Making prints with sun print paper

August 28, 2019

Cyanotype is a photographic printing process that uses the sun to create wonderful cyan-blue prints.

3 prints on sun print paper
Author: Muddy Faces

Age Range: all ages

Duration: less than an hour

Location: anywhere

Time Of Day: daylight

Season: summer

Tags: natural materials, print, sun, sunshine

Category: * what's new * art & creating


Choose a nice sunny day for this activity!
Have everything you need to hand and ready to go – the process starts to happen quickly.

* Muddy Faces actively promotes child-led outdoor play & learning (see the intro to our Outdoor Play section for more on this). We recognise and believe in the curiosity that children have and their drive to explore and discover. We hope that you will bear this in mind when considering more prescribed activities like this one – often much more creative ideas will occur if resources are simply provided and children are given the time and space to explore independently.

What you’ll need:

  • a sunny day!
  • a pack of sun print paper, card or fabric
  • a piece of thick cardboard and some pins
  • a selection of natural materials
  • a waterproof container the size of the print paper
  • water

Environmental considerations

Consider the environmental impact of preparing, carrying out & completing this activity. Could the impact be reduced? Specific considerations for this activity could include:

  • leave no trace
  • dispose of rinsing water in a mains drainage system

Health & safety considerations

Follow your usual operating procedures and carry out appropriate risk benefit assessments. Some considerations particular to this activity include:

  • collecting natural materials
  • ferric ammonium citrate and potassium ferricyanide are mild irritants – wear protective gloves
  • wash hands after activity


Cyanotype is a printing process that produces a  print cyan-blue in colour. Engineers used to use the process as a low-cost way to produce copies of drawings, referred to as blueprints. Two chemicals are used: ferric ammonium citrate and potassium ferricyanide.

How does it work?

The sun-sensitive material is coated with light-sensitive chemicals. When exposed to light the chemicals react to the light waves and particles. When objects are positioned on top, they block the light and the effect the sun has on the chemicals. Water is then used to stop the process and fixes the images. The area protected from the sun by the object will be a pale blue/white and the area exposed to the sun will be a rich colour depending on the type of paper, card or material that you use. The activity below uses sun print paper.

Step 1 – gather your objects

Explore your local surroundings and find some FLAT objects to print. You can experiment with non-flat items but the contrast of the print isn’t as clear.

It is good to talk about what the image may look like at this stage and to discuss how the sun paper works.

You could have a basket of objects like keys, buttons or lace to experiment with.

selection of items to use with sun print paper

Step 2 – prepare your sun-sensitive paper

Have your items to hand so you can place them quickly, ideally whilst you are in the shade.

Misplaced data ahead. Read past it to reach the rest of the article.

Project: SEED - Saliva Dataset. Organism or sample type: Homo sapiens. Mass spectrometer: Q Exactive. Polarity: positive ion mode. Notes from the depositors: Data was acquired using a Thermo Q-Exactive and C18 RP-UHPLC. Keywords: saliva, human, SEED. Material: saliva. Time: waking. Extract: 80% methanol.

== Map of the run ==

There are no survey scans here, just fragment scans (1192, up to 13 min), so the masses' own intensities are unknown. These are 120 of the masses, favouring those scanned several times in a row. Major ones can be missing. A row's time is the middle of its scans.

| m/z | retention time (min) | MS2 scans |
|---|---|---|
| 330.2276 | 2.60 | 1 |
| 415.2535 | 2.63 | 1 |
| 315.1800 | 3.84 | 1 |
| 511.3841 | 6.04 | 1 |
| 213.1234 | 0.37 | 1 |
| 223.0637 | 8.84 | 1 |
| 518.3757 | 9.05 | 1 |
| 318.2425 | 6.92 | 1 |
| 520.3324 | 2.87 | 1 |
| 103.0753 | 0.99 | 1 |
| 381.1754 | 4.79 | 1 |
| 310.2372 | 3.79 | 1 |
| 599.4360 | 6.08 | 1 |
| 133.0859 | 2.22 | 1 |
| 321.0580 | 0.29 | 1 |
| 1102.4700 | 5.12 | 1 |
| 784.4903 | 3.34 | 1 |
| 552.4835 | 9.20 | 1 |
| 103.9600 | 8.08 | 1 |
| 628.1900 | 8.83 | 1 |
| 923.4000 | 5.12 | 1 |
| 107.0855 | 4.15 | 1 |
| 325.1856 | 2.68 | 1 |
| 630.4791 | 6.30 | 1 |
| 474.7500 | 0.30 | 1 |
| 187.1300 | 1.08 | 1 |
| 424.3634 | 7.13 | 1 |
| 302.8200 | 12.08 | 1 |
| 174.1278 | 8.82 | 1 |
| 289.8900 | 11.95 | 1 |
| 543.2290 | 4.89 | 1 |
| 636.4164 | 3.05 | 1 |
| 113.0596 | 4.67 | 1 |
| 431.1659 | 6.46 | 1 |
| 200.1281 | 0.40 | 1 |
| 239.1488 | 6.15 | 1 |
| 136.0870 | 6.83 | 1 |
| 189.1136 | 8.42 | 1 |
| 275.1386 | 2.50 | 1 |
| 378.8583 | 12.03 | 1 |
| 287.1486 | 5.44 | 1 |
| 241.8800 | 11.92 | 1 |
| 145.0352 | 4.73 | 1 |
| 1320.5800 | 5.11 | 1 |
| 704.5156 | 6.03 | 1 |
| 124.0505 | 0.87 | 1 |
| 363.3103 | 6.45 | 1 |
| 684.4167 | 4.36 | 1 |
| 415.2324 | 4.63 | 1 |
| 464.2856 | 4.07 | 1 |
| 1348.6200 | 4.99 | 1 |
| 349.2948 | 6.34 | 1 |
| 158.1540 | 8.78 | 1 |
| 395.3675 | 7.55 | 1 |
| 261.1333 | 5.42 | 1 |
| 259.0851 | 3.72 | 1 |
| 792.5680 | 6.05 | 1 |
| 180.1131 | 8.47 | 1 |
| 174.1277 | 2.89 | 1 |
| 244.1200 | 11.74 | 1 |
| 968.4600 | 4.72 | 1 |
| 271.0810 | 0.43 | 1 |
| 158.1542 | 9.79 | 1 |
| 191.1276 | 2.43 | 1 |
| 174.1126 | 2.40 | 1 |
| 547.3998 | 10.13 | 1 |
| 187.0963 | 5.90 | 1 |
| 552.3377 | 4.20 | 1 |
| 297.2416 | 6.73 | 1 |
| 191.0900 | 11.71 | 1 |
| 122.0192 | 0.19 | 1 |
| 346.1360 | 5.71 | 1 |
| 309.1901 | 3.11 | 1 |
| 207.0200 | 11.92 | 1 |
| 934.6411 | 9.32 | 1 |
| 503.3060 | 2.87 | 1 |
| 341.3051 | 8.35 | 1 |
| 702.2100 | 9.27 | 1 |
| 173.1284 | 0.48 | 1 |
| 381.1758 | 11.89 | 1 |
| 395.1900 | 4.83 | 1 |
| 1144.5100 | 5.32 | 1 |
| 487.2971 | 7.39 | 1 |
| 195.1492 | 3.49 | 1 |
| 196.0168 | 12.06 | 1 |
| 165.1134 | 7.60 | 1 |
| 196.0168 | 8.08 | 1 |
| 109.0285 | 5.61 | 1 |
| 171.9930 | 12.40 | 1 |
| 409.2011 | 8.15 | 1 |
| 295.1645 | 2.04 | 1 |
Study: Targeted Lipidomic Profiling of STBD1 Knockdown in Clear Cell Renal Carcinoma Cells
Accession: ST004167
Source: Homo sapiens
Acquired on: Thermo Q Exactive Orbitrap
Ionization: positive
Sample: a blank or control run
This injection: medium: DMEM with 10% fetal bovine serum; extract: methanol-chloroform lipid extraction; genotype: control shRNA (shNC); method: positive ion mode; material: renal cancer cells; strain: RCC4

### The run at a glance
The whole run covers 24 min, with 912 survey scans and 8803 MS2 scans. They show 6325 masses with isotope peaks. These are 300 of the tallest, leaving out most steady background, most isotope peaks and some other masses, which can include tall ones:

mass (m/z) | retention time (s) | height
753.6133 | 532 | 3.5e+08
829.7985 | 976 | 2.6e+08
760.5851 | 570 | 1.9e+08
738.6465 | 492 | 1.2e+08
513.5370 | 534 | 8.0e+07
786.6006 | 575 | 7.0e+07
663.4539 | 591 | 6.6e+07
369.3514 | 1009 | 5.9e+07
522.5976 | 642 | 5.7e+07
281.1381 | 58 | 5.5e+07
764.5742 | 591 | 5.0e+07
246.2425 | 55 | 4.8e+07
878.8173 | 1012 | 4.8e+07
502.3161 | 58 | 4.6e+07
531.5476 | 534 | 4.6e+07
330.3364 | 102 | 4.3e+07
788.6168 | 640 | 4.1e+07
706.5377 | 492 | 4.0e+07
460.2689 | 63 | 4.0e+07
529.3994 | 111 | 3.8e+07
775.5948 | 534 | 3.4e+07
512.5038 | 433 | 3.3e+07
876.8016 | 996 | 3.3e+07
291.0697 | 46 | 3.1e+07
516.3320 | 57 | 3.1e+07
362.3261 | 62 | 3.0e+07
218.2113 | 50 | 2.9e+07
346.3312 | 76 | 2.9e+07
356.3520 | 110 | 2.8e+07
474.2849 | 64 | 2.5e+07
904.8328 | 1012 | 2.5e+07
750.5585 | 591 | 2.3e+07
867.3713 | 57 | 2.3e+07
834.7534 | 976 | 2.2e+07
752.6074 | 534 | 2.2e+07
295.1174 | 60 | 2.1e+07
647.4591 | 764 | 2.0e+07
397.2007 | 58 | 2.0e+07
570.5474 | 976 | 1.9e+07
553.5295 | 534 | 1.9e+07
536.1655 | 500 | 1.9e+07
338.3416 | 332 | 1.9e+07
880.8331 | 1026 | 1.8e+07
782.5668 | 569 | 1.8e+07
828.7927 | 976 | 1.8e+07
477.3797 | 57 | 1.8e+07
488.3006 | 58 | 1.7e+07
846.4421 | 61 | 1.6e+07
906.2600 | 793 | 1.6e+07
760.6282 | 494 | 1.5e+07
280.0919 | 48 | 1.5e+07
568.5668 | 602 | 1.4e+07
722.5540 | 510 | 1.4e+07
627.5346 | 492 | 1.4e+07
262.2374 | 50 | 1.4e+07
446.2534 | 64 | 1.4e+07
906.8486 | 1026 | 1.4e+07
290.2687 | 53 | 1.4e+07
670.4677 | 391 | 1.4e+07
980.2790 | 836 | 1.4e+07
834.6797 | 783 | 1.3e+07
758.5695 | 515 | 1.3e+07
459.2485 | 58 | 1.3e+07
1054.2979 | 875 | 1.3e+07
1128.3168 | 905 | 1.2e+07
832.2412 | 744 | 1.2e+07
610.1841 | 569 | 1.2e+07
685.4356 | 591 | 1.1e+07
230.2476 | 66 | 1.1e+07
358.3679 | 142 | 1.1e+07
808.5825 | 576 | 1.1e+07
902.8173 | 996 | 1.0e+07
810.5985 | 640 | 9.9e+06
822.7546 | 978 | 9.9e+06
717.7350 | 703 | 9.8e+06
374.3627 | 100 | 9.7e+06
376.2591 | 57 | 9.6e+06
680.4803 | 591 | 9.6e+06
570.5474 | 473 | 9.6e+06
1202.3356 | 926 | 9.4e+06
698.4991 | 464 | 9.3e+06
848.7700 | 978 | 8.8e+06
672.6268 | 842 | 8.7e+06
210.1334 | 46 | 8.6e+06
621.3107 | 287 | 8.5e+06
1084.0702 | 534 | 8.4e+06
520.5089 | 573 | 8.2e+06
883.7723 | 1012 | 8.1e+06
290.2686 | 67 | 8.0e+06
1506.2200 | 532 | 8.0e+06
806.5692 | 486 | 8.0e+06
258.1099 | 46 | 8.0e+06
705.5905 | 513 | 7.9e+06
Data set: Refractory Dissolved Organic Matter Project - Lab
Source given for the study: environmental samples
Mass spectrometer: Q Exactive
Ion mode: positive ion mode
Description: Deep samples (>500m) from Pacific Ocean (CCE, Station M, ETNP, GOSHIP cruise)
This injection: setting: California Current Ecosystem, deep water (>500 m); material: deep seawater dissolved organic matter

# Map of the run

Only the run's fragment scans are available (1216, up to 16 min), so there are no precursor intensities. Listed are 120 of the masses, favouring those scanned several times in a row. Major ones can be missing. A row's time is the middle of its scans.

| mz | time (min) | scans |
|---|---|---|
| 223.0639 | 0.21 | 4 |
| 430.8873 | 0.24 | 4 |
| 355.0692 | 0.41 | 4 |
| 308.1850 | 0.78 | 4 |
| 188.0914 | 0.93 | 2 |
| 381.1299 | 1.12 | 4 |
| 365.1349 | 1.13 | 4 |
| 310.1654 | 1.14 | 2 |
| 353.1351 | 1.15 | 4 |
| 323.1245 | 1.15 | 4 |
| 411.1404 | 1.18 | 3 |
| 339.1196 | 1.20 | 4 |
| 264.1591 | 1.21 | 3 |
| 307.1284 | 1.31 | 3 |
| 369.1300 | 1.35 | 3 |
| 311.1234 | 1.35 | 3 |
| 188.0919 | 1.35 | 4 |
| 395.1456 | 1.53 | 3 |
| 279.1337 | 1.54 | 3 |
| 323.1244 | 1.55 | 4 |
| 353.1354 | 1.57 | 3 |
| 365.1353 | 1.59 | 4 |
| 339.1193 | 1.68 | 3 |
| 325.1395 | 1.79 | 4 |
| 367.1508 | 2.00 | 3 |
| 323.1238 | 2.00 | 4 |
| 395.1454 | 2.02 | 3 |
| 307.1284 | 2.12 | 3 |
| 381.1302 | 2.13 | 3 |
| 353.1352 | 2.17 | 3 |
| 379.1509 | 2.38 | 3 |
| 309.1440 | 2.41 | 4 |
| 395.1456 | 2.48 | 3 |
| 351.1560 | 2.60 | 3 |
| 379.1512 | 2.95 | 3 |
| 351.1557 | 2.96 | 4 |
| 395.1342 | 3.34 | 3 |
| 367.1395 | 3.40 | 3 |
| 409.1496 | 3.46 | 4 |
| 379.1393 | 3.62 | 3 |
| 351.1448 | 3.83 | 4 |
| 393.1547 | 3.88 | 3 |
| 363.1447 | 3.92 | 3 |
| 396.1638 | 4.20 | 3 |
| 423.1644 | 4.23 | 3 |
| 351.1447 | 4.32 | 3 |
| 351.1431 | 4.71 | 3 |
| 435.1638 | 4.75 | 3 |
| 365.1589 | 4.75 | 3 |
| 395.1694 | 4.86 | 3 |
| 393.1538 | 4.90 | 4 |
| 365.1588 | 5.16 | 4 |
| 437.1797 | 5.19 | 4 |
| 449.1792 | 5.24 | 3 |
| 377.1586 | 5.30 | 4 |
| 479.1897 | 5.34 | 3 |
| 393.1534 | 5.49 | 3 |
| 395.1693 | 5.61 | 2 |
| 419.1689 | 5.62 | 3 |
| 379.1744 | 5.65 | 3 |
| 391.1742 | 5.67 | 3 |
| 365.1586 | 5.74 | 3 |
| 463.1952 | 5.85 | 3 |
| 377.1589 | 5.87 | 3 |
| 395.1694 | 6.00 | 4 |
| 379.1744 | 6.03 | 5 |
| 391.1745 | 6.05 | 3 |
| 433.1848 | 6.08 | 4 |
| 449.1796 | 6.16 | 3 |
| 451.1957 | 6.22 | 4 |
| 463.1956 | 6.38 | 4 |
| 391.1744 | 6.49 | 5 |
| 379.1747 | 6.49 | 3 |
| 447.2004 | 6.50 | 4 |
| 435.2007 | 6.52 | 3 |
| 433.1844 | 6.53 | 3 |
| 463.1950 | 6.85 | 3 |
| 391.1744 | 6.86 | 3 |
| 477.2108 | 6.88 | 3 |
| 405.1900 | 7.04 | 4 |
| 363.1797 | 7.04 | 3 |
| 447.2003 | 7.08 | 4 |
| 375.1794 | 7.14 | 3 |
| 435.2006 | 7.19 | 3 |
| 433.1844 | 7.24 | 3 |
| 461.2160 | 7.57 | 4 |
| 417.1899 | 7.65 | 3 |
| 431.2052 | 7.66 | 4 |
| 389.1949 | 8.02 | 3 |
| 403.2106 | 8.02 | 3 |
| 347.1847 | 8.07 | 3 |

Remove a sheet of the sun-sensitive paper from the pack (BLUE SIDE UP) and pin it in each corner to the piece of cardboard. This will hold the paper in place and stop it from being blown away.

Alternatively, you can place the paper in a high-sided container for wind protection.

NB If you use thumbtack-style pins you will get small circle prints in each corner. Using needlework pins will reduce this effect.

sun print paper pinned to card

Step 3 – arrange your objects

Arrange the objects on top of the sun-sensitive paper – ideally you’ll be in the shade and/or act quickly – as soon as the paper is exposed to the sun it will begin to react and will leave the background of the finished print a lighter shade of blue (see hand in main photo at top).

Tip:  If you want to use lightweight items like feathers you can cover the whole thing with clingfilm or a piece of clear plastic (like an acetate sheet that might be lurking at the back of a store cupboard!) instead of using pins. You could also punch holes in the corner of the acetate (cut to the size of the sun-sensitive paper) and pin the whole lot together.

Tip: Place the sun paper/card/container on a raised surface to prevent items being knocked off the paper; particularly if you are doing this with very young children.

Tip: Adjust the position to minimise shadows that are cast from more solid objects.

selection of natural materials on sun print paper covered in cling film to stop them blowing away

Step 4 – expose the paper

Carefully move your paper and arranged objects into direct sun.

Expose the paper to strong sunlight until the blue paper turns a very pale blue. This will take 2-5 minutes.

sun print paper lighter blue after exposure to sun

Step 5 – stop the process

Remove the objects from the paper and whilst protecting the print from direct sun soak it in a container of water for about 1 minute.

NB Any image will disappear whilst the paper is soaking and then will gradually reappear towards the end of the minute.

soaking sun print paper in tub of water

Step 6 – dry the paper

Dry the print flat. The images will sharpen during drying time.

If it is windy weigh down the print to stop it blowing away.

Amazing results!!

NB The paper will go a bit wrinkly; try blotting the excess water first with a cloth.

sun print paper with marks left by natural materials